Maria Sharapova & NAWBO
Breaking through as a female entrepreneur
For most of us, the name Maria Sharapova conjures up power swings and one Grand Slam title after another. But there's another side to the tennis pro, one far from the klieg lights that accompany any sports star of her caliber: She is an entrepreneur, through and through, as comfortable in the C-suite as she is on the courts.
If you have a sweet tooth, this likely rings a bell: The tennis champ started her own candy line, charmingly named Sugarpova, in 2012. She's since taken that company global, available in 22 companies, and doubled down on her business side by investing in everything from sunscreen (Supergoop) to apps (Charly). Now, she's paying it back, in a very major way.
Last year, Sharapova teamed up with the National Association of Women Business Owners to launch her own mentorship initiative, Maria Sharapova Women's Entrepreneur Program, which nurtures seven female entrepreneurs for its inaugural cohort. She offers them more than just a name and a platform—they get real world feedback, advice on scaling their businesses, networking opportunities, workshops... And that's layered on the top-tier resources NAWBO already supplies. "It's about women helping women," she explains. "I want to bring their voices to the podium."
The Maria Sharapova Women's Entrepreneur Program with NAWBO is…
A way of paying forward all that I’ve learned in business to female entrepreneurs who are just getting started. At its core, the program is all about women helping women and my team and I, in conjunction with NAWBO, have formed a business mentorship incubator for the seven women selected to participate. It's been fantastic!
What was the inspiration behind it?
I was thinking about entrepreneurship and how to empower women. And in talking to many friends in different industries, I realized that women have incredible ideas but not necessarily the tools to showcase them. I have a platform to help others and wanted to contribute; I wanted to bring their voices to the podium. So I teamed up with NAWBO, which was pretty much the perfect partner—it's the core organization for female leaders moving their way up in the workforce.
What does the program involve?
The participants have calls every four weeks, workshops once a month with the NAWBO leaders. In November, we all got together for an entrepreneurship event I did with Entrepreneur Magazine.
What has the mentoring process been like?
It’s been such a worthwhile endeavor for everyone involved—from the peer-to-peer support, Mastermind and educational components to my in-person and virtual interactions with the mentees. It’s a year-long program, and I’m really so pleased with how everything has been going so far.
Can you tell us about the finalists?
There are seven women—we call them “The Spectacular Seven”—who are all active members of NAWBO and were chosen from our nationwide search last year to be part of the inaugural NAWBO/Sharapova Entrepreneur Program. They are business owners from all different backgrounds, locations and beginnings—yet all of them have some important qualities in common. Each and every one of them are committed to growing and scaling their businesses, not only for themselves, but for their employees, families, communities and beyond. (I told you they were Spectacular ;)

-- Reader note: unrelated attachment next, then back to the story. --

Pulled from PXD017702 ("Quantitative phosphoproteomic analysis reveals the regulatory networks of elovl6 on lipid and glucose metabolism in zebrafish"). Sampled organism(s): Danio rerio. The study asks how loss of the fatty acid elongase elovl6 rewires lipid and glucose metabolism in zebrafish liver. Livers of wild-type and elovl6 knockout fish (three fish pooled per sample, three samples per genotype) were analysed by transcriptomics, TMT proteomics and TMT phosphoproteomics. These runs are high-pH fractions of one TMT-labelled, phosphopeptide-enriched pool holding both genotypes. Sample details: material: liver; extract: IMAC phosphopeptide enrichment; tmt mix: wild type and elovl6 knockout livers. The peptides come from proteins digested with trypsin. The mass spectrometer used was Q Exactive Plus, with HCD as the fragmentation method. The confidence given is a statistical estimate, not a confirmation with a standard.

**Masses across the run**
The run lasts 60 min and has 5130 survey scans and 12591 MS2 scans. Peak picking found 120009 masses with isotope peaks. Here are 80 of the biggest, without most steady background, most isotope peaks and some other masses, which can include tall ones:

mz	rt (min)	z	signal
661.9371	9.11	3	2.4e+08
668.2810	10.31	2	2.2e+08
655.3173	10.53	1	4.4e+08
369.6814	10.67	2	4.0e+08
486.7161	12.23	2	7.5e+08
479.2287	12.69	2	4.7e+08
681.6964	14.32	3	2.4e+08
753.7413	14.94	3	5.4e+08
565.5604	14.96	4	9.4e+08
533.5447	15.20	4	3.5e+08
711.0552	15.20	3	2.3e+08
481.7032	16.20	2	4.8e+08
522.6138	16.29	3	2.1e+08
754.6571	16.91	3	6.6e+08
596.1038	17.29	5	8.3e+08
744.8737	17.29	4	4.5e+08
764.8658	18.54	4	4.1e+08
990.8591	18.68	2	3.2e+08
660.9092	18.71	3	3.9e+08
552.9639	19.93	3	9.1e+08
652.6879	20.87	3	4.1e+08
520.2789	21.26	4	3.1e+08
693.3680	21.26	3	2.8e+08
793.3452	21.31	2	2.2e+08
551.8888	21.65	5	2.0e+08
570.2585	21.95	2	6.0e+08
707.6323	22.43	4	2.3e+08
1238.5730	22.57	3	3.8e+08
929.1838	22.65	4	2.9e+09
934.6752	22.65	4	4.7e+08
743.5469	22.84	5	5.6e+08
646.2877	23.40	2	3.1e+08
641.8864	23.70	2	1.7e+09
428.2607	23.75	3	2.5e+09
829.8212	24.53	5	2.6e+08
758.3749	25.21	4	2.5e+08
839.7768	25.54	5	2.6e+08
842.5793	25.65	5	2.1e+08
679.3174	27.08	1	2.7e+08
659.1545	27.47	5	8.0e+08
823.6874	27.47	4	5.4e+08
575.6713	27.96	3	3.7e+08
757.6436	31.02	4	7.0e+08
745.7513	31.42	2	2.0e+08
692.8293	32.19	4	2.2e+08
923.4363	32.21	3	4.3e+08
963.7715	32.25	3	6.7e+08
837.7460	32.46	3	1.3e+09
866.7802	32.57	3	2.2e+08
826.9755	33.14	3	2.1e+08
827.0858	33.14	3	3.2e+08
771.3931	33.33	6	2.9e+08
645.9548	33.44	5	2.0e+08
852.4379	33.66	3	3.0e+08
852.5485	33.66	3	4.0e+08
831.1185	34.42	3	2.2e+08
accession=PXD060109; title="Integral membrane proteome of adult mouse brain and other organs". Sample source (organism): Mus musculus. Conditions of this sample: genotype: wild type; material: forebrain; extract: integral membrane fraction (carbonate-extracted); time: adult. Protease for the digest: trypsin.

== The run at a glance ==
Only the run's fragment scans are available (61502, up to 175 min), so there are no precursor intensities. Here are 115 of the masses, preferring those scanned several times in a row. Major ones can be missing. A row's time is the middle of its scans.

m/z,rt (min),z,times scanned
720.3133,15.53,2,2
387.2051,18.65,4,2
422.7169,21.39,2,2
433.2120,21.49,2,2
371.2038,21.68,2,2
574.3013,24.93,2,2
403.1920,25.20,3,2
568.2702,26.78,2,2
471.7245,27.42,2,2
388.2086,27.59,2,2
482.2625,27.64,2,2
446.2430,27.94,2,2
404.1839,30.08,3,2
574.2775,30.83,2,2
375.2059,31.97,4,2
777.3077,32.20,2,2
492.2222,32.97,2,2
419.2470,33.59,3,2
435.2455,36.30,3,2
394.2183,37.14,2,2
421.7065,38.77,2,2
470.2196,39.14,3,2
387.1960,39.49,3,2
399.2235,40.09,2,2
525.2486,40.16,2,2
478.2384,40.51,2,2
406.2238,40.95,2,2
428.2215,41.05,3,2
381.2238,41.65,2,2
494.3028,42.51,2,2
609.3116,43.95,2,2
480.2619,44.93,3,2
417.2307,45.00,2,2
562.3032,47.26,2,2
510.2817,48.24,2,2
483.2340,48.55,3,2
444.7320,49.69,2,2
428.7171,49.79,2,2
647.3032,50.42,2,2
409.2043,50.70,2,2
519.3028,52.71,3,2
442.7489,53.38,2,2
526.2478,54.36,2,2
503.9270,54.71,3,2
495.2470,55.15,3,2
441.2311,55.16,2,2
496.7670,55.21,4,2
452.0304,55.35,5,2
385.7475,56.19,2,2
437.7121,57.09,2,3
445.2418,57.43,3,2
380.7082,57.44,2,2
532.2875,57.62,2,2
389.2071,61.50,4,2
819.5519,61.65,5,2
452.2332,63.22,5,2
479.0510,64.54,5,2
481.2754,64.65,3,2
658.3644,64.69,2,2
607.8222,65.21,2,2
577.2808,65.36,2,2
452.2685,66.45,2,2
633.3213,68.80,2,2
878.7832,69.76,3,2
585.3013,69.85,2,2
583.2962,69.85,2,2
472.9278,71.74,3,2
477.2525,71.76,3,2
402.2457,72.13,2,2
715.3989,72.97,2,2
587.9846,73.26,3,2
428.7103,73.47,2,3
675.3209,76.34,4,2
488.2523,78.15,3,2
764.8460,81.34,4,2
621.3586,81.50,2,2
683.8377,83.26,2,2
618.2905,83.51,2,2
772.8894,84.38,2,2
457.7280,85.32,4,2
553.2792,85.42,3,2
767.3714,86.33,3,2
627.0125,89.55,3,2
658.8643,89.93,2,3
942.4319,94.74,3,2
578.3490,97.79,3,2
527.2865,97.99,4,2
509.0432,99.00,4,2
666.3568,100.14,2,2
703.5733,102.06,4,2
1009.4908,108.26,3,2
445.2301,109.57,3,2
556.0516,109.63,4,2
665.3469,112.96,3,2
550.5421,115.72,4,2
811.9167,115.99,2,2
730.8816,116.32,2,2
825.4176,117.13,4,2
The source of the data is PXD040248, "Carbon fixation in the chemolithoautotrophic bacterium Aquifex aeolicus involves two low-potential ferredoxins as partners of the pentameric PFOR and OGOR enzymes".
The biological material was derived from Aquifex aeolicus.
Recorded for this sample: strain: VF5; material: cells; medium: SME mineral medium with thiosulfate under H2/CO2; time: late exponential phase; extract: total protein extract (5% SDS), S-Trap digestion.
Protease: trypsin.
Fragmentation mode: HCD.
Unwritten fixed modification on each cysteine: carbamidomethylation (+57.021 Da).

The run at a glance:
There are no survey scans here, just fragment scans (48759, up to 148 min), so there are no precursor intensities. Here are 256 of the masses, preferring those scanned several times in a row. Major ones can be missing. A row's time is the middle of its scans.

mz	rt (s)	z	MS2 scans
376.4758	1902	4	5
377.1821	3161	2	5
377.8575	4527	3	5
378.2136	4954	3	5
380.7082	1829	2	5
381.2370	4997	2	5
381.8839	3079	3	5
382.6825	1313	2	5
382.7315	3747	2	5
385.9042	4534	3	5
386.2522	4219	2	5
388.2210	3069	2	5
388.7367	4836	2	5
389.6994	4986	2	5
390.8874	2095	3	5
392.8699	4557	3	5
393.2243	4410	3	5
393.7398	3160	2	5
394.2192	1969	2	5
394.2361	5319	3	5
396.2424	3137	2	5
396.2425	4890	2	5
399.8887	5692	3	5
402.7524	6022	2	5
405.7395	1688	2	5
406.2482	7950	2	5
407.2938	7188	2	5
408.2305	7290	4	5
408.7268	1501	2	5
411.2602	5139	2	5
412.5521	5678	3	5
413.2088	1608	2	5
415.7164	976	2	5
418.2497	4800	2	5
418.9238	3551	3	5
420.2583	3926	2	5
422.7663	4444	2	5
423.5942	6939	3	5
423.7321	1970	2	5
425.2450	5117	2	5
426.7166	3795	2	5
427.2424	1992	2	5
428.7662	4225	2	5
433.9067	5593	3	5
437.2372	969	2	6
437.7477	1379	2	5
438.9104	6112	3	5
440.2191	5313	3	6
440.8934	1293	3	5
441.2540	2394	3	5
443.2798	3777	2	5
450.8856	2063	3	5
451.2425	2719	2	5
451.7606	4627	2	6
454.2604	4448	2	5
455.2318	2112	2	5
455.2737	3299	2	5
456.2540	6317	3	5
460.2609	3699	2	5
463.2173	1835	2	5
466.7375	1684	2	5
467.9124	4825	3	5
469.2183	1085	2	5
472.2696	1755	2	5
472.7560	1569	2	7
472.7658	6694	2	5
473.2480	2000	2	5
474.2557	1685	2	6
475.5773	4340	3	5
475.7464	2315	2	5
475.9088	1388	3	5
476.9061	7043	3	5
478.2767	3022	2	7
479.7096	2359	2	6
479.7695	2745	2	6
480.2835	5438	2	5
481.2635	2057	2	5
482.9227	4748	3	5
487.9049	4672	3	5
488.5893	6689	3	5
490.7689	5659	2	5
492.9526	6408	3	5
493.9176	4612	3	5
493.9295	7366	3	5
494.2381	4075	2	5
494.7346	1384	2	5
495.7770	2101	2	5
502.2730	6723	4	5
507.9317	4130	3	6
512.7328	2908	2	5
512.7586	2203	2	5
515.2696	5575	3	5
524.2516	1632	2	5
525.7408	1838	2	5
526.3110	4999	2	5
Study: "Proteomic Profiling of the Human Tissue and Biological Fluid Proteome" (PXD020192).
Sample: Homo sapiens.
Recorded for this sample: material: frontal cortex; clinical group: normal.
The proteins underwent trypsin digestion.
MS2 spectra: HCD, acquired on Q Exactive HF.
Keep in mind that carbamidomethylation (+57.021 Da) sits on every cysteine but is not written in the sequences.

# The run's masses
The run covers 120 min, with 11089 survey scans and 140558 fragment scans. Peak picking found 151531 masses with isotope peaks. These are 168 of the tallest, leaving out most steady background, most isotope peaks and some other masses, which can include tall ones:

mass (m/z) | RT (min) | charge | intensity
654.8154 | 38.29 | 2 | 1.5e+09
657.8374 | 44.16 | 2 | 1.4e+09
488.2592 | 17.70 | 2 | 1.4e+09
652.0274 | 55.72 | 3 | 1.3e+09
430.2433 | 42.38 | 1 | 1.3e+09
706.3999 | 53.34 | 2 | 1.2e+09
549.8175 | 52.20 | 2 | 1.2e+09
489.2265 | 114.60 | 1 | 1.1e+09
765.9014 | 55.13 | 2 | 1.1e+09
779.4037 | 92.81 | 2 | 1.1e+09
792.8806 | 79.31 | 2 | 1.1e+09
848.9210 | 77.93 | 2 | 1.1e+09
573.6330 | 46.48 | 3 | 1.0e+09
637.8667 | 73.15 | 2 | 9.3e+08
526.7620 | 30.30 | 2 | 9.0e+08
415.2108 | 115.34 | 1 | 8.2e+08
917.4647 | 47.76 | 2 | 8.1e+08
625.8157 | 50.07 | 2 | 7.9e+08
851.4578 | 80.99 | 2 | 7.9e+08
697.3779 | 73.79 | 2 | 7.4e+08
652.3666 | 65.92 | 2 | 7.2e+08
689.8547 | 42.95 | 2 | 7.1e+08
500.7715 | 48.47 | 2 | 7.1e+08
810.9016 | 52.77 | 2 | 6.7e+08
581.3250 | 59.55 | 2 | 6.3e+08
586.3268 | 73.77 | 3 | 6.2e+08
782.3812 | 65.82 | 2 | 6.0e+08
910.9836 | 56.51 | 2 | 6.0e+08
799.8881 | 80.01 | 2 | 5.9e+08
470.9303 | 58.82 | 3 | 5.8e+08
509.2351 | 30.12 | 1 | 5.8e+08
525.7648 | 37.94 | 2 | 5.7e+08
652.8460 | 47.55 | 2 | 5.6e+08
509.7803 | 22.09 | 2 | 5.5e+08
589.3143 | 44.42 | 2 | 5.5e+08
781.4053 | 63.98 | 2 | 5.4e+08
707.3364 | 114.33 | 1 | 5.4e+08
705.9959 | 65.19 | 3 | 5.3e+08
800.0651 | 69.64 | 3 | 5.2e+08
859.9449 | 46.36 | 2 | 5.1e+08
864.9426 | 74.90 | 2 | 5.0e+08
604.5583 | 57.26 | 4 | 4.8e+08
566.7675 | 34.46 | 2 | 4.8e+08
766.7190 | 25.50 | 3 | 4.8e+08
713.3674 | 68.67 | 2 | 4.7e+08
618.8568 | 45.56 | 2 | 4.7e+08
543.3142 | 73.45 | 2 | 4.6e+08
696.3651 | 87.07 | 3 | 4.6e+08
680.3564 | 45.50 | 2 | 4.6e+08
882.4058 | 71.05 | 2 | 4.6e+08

You’re most proud of…
Seeing them helping each other. I’ve been incredibly impressed with the way they’ve supported and encouraged each other.
Your pro tip to the would-be entrepreneur?
You don’t always have to know everything about your particular field. When I started Sugarpova, I didn’t know anything about the candy industry and, while that was incredibly intimidating and challenging, I was able to come in with a fresh perspective. It opened us to different things. Yes, there’s a wild and scary factor, but there’s also something very refreshing about it. I always encourage people to ask questions—don’t be shy about questioning things you don’t know.
A common thread amongst the businesswomen in our program has been the challenge of scaling their businesses and growing in a sustainable way. We’re also seeing the challenges women face by not making their voices heard when they need help, whether that be financial, strategic guidance, etc.
I cannot underscore enough the importance of asking questions, and seeking help when guidance is needed. It’s very important for female entrepreneurs to recognize that they may not know it all, and to speak up when they cannot do it all themselves. And know that it is OK to ask for help, seek out experts, outsource where they need to. Yes, maintain control of the overall brand vision. But be open-minded to advice, guidance and external resources to help bring the business to the next level.
It was a very natural evolution for me, having starting as an athlete…
I wanted to take ownership of what I was doing. I wanted to be my own boss. I wanted to learn and grow from my mistakes—kind of what tennis taught me, but bring it into the corporate world. Having worked with some incredible brands throughout my career, I felt like I got an MBA on the job.
It has a personal meaning for me that goes back to my childhood: I would get a treat every time I had a great practice.
I have a platform to help others and wanted to contribute; I wanted to bring their voices to the podium.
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